Wally Oppal waffled about necessity of Missing Women Commission of Inquiry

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      Well before the September 28 appointment of Wally Oppal to head a public inquiry into the missing-women investigations, he was asked about the topic on CBC Radio.

      “I think an inquiry should only be held if we think we can learn something from the inquiry,” Oppal told Rick Cluff, host of The Early Edition, on August 6. “We’ve had an exhaustive trial here. And a lot of evidence has come out. A lot of people have recognized that we could have done things a lot better.”

      Oppal stated that inquiries can take on a life of their own. He also said they’re expensive. “You establish an inquiry and then you’ve got 25 lawyers in the room,” he claimed. “And the inquiries go on forever.”

      Cluff then asked Oppal a second time whether there should be a public inquiry into the investigations of serial killer Robert Pickton. Again, Oppal waffled.

      “We know that there are multiple policing agencies in the Lower Mainland,” the former attorney general said. “And are we going to learn anything by virtue of the fact that there were multiple investigations going on? Should the complaints have been received in a different way? So those are things that sometimes the police can do themselves. Sometimes government can assist them doing those things. So merely because things didn’t go the way they should have gone doesn’t necessarily mean we should embark on a lengthy inquiry.”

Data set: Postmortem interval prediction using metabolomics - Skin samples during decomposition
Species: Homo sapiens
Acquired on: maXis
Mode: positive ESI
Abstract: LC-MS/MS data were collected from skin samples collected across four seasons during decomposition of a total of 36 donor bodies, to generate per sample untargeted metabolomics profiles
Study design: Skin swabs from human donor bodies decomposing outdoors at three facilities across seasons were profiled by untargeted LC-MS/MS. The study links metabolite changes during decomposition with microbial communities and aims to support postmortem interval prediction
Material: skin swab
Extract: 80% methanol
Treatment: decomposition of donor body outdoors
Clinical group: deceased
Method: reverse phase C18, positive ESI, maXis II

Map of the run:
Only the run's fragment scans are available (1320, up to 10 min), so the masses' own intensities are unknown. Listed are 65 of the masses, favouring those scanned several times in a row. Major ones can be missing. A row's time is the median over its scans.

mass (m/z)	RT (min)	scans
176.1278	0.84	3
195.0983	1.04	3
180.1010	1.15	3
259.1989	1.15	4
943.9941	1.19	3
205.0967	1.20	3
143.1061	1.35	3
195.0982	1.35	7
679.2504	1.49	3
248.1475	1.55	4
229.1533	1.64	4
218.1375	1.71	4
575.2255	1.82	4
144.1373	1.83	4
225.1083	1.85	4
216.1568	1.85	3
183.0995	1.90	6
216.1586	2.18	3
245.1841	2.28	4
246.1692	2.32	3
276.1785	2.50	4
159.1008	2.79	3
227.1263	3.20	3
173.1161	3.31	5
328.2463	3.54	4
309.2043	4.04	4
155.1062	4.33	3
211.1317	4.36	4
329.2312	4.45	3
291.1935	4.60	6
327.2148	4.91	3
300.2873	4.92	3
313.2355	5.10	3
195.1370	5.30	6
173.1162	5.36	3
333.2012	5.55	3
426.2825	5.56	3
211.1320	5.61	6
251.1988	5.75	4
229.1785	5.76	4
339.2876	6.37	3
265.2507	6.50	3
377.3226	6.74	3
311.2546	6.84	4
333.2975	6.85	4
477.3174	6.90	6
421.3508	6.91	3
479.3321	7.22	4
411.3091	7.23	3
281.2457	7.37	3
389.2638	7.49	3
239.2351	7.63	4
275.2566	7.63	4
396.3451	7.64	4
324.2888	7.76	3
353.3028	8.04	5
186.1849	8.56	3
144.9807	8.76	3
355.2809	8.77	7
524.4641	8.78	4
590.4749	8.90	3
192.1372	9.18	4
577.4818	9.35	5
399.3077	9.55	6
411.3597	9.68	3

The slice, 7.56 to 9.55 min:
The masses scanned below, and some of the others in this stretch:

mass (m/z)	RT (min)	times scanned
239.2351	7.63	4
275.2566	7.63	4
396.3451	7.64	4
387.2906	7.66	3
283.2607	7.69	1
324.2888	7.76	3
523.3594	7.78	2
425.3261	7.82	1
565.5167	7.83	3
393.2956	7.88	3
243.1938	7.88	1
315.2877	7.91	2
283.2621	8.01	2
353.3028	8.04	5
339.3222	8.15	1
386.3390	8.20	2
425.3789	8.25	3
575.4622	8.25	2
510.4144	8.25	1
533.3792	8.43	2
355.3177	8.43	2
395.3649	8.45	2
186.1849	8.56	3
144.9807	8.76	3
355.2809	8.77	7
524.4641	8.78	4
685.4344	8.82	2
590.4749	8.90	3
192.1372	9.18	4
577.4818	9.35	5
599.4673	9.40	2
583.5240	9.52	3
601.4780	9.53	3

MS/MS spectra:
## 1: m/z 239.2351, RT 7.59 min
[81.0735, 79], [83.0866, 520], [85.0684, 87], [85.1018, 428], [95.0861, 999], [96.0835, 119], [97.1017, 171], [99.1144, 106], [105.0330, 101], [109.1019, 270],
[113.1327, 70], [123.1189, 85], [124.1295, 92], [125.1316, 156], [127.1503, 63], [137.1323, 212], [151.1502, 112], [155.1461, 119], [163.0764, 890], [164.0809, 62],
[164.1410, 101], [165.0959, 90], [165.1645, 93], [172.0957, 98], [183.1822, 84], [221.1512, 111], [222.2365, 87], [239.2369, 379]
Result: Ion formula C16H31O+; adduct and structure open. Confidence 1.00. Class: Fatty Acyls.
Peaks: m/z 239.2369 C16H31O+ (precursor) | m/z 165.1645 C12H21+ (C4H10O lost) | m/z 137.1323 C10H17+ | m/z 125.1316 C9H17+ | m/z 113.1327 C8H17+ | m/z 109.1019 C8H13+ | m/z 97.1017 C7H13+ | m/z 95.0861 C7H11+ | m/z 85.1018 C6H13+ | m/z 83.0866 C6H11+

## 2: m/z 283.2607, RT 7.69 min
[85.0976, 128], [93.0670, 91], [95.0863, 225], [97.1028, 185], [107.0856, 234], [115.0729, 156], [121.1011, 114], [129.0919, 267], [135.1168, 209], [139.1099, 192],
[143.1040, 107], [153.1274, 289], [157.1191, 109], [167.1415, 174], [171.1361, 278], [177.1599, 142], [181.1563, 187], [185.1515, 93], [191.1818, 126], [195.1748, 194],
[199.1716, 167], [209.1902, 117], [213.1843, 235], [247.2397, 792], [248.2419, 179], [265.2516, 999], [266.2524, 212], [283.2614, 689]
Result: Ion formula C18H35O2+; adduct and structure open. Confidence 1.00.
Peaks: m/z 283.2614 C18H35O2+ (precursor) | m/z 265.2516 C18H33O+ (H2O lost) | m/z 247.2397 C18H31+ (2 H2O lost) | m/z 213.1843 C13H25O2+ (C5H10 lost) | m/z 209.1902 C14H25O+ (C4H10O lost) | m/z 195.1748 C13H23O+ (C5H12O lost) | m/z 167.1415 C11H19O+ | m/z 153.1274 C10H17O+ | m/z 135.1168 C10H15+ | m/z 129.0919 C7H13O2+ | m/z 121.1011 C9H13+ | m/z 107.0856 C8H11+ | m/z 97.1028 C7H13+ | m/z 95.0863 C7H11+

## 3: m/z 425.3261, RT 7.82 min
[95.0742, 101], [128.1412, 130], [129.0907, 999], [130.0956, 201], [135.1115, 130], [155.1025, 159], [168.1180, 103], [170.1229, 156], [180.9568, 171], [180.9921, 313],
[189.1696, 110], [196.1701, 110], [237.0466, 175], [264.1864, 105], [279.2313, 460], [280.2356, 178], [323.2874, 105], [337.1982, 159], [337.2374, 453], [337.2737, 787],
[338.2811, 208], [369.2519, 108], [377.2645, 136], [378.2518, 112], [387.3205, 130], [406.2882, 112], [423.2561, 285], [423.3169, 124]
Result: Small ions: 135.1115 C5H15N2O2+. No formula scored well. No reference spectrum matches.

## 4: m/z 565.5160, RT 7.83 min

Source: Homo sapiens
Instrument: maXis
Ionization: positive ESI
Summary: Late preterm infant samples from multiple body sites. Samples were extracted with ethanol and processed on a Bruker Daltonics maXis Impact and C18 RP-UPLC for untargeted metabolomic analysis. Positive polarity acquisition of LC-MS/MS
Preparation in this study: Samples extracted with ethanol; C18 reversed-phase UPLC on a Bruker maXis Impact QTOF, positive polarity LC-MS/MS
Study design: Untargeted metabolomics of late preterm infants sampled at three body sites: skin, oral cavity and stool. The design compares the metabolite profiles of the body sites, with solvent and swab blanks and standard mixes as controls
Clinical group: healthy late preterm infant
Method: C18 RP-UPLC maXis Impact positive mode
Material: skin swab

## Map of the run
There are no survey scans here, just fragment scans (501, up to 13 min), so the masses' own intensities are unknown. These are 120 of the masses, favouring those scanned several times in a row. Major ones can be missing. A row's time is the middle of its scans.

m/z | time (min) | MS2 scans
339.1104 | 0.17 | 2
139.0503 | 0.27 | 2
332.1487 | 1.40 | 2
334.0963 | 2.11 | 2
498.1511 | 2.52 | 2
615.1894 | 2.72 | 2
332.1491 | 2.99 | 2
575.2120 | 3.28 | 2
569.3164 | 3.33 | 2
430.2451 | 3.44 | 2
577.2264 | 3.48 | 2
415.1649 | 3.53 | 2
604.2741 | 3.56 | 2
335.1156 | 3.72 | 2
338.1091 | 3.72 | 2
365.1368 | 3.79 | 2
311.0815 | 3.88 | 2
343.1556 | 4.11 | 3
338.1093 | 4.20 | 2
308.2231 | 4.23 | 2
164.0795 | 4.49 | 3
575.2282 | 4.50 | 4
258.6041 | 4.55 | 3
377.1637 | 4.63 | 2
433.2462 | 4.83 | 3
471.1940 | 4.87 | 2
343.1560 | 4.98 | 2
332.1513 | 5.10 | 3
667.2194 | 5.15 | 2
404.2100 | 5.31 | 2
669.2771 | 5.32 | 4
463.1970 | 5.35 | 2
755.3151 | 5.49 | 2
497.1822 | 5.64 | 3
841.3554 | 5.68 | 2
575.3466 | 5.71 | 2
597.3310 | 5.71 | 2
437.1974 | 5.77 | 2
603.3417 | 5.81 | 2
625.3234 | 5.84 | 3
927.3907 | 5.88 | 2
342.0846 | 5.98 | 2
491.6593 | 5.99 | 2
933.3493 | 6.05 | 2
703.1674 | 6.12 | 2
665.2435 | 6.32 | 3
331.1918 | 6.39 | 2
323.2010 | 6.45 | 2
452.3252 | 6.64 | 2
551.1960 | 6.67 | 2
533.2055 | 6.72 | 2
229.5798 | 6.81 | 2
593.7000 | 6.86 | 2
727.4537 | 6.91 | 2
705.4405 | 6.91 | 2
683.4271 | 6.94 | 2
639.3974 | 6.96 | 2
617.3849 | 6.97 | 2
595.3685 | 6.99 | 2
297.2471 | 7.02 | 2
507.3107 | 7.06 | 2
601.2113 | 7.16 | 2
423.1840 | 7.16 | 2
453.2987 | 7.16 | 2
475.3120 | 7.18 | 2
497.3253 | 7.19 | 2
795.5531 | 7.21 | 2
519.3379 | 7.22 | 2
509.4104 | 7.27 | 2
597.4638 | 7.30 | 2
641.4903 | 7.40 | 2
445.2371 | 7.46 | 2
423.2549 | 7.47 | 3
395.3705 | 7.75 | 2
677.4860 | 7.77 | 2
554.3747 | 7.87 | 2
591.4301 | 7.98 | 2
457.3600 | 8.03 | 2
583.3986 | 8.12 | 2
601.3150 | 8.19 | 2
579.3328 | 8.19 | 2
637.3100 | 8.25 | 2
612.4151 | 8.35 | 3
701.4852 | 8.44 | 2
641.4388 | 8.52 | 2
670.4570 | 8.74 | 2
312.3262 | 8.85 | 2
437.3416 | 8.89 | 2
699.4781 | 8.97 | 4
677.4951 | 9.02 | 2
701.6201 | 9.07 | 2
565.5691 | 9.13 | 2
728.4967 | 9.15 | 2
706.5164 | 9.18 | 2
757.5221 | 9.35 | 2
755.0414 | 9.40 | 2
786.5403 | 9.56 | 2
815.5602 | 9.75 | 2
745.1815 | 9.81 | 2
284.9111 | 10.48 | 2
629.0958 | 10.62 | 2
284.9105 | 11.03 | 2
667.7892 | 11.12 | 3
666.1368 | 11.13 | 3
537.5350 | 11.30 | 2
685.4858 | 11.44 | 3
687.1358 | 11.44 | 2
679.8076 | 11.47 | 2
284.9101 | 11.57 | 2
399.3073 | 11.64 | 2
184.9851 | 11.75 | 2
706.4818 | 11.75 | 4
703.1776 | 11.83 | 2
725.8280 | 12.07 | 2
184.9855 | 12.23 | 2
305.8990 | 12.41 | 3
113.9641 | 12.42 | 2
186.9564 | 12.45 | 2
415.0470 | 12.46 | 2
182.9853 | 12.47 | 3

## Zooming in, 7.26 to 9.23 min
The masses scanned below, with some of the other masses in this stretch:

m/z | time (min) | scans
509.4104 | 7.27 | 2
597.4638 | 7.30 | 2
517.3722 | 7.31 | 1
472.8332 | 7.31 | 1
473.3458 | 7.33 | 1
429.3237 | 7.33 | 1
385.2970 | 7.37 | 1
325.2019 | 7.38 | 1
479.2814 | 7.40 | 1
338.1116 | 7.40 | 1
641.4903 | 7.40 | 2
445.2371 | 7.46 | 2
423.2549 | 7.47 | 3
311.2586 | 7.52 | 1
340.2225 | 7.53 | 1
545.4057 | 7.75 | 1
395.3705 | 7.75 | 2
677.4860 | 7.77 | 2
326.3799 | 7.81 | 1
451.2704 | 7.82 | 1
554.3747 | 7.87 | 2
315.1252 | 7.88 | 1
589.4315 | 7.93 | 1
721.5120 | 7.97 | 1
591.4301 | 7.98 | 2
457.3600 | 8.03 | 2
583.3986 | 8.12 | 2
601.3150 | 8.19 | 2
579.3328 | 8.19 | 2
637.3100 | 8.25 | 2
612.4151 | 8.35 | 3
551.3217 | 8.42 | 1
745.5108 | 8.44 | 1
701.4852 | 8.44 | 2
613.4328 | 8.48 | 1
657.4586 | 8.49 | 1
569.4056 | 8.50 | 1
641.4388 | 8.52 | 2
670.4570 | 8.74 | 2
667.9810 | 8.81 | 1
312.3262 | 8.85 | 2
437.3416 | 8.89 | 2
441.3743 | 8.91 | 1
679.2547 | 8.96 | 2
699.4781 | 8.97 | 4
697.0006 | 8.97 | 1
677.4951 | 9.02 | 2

Several minutes later, Cluff asked the question a third time. Oppal responded that he wasn’t saying there shouldn’t be an inquiry.

      “I’m just saying that if we’re going to have an inquiry, let’s put a proper focus on the inquiry,” he emphasized. “And let’s find out what issues we’re going to inquire into.”

      Oppal’s comments on CBC disturbed Jamie Lee Hamilton, a former street prostitute of aboriginal descent and a long-time advocate for sex workers. She told the Georgia Straight in a September 28 phone interview that the former attorney general’s remarks demonstrated that he was “noncommittal” on the need for a public inquiry into the missing women.

      “So I have no confidence in him,” Hamilton declared. “The appointment should be rescinded, and the government needs to come back to the various stakeholders [and] communities of interest and properly consult.”

      Hamilton is the spokesperson for the Community Inquiry Committee, which is composed of sex workers, advocates, and relatives of the missing women. On September 7, the CIC wrote to Attorney General Mike de Jong and Premier Gordon Campbell asking that the terms of reference for a public inquiry focus on the safety of sex workers. Moreover, the CIC wanted the inquiry to be headed by the B.C. representative for children and youth, Mary Ellen Turpel-Lafond, and to review policies dating back to 1983.

      The Oppal-led inquiry’s terms of reference do not address the safety of the sex trade. His mandate covers the period from 1997 to 2002, which means it doesn’t address the period from 1986 to 1993, when Campbell chaired the Vancouver police board.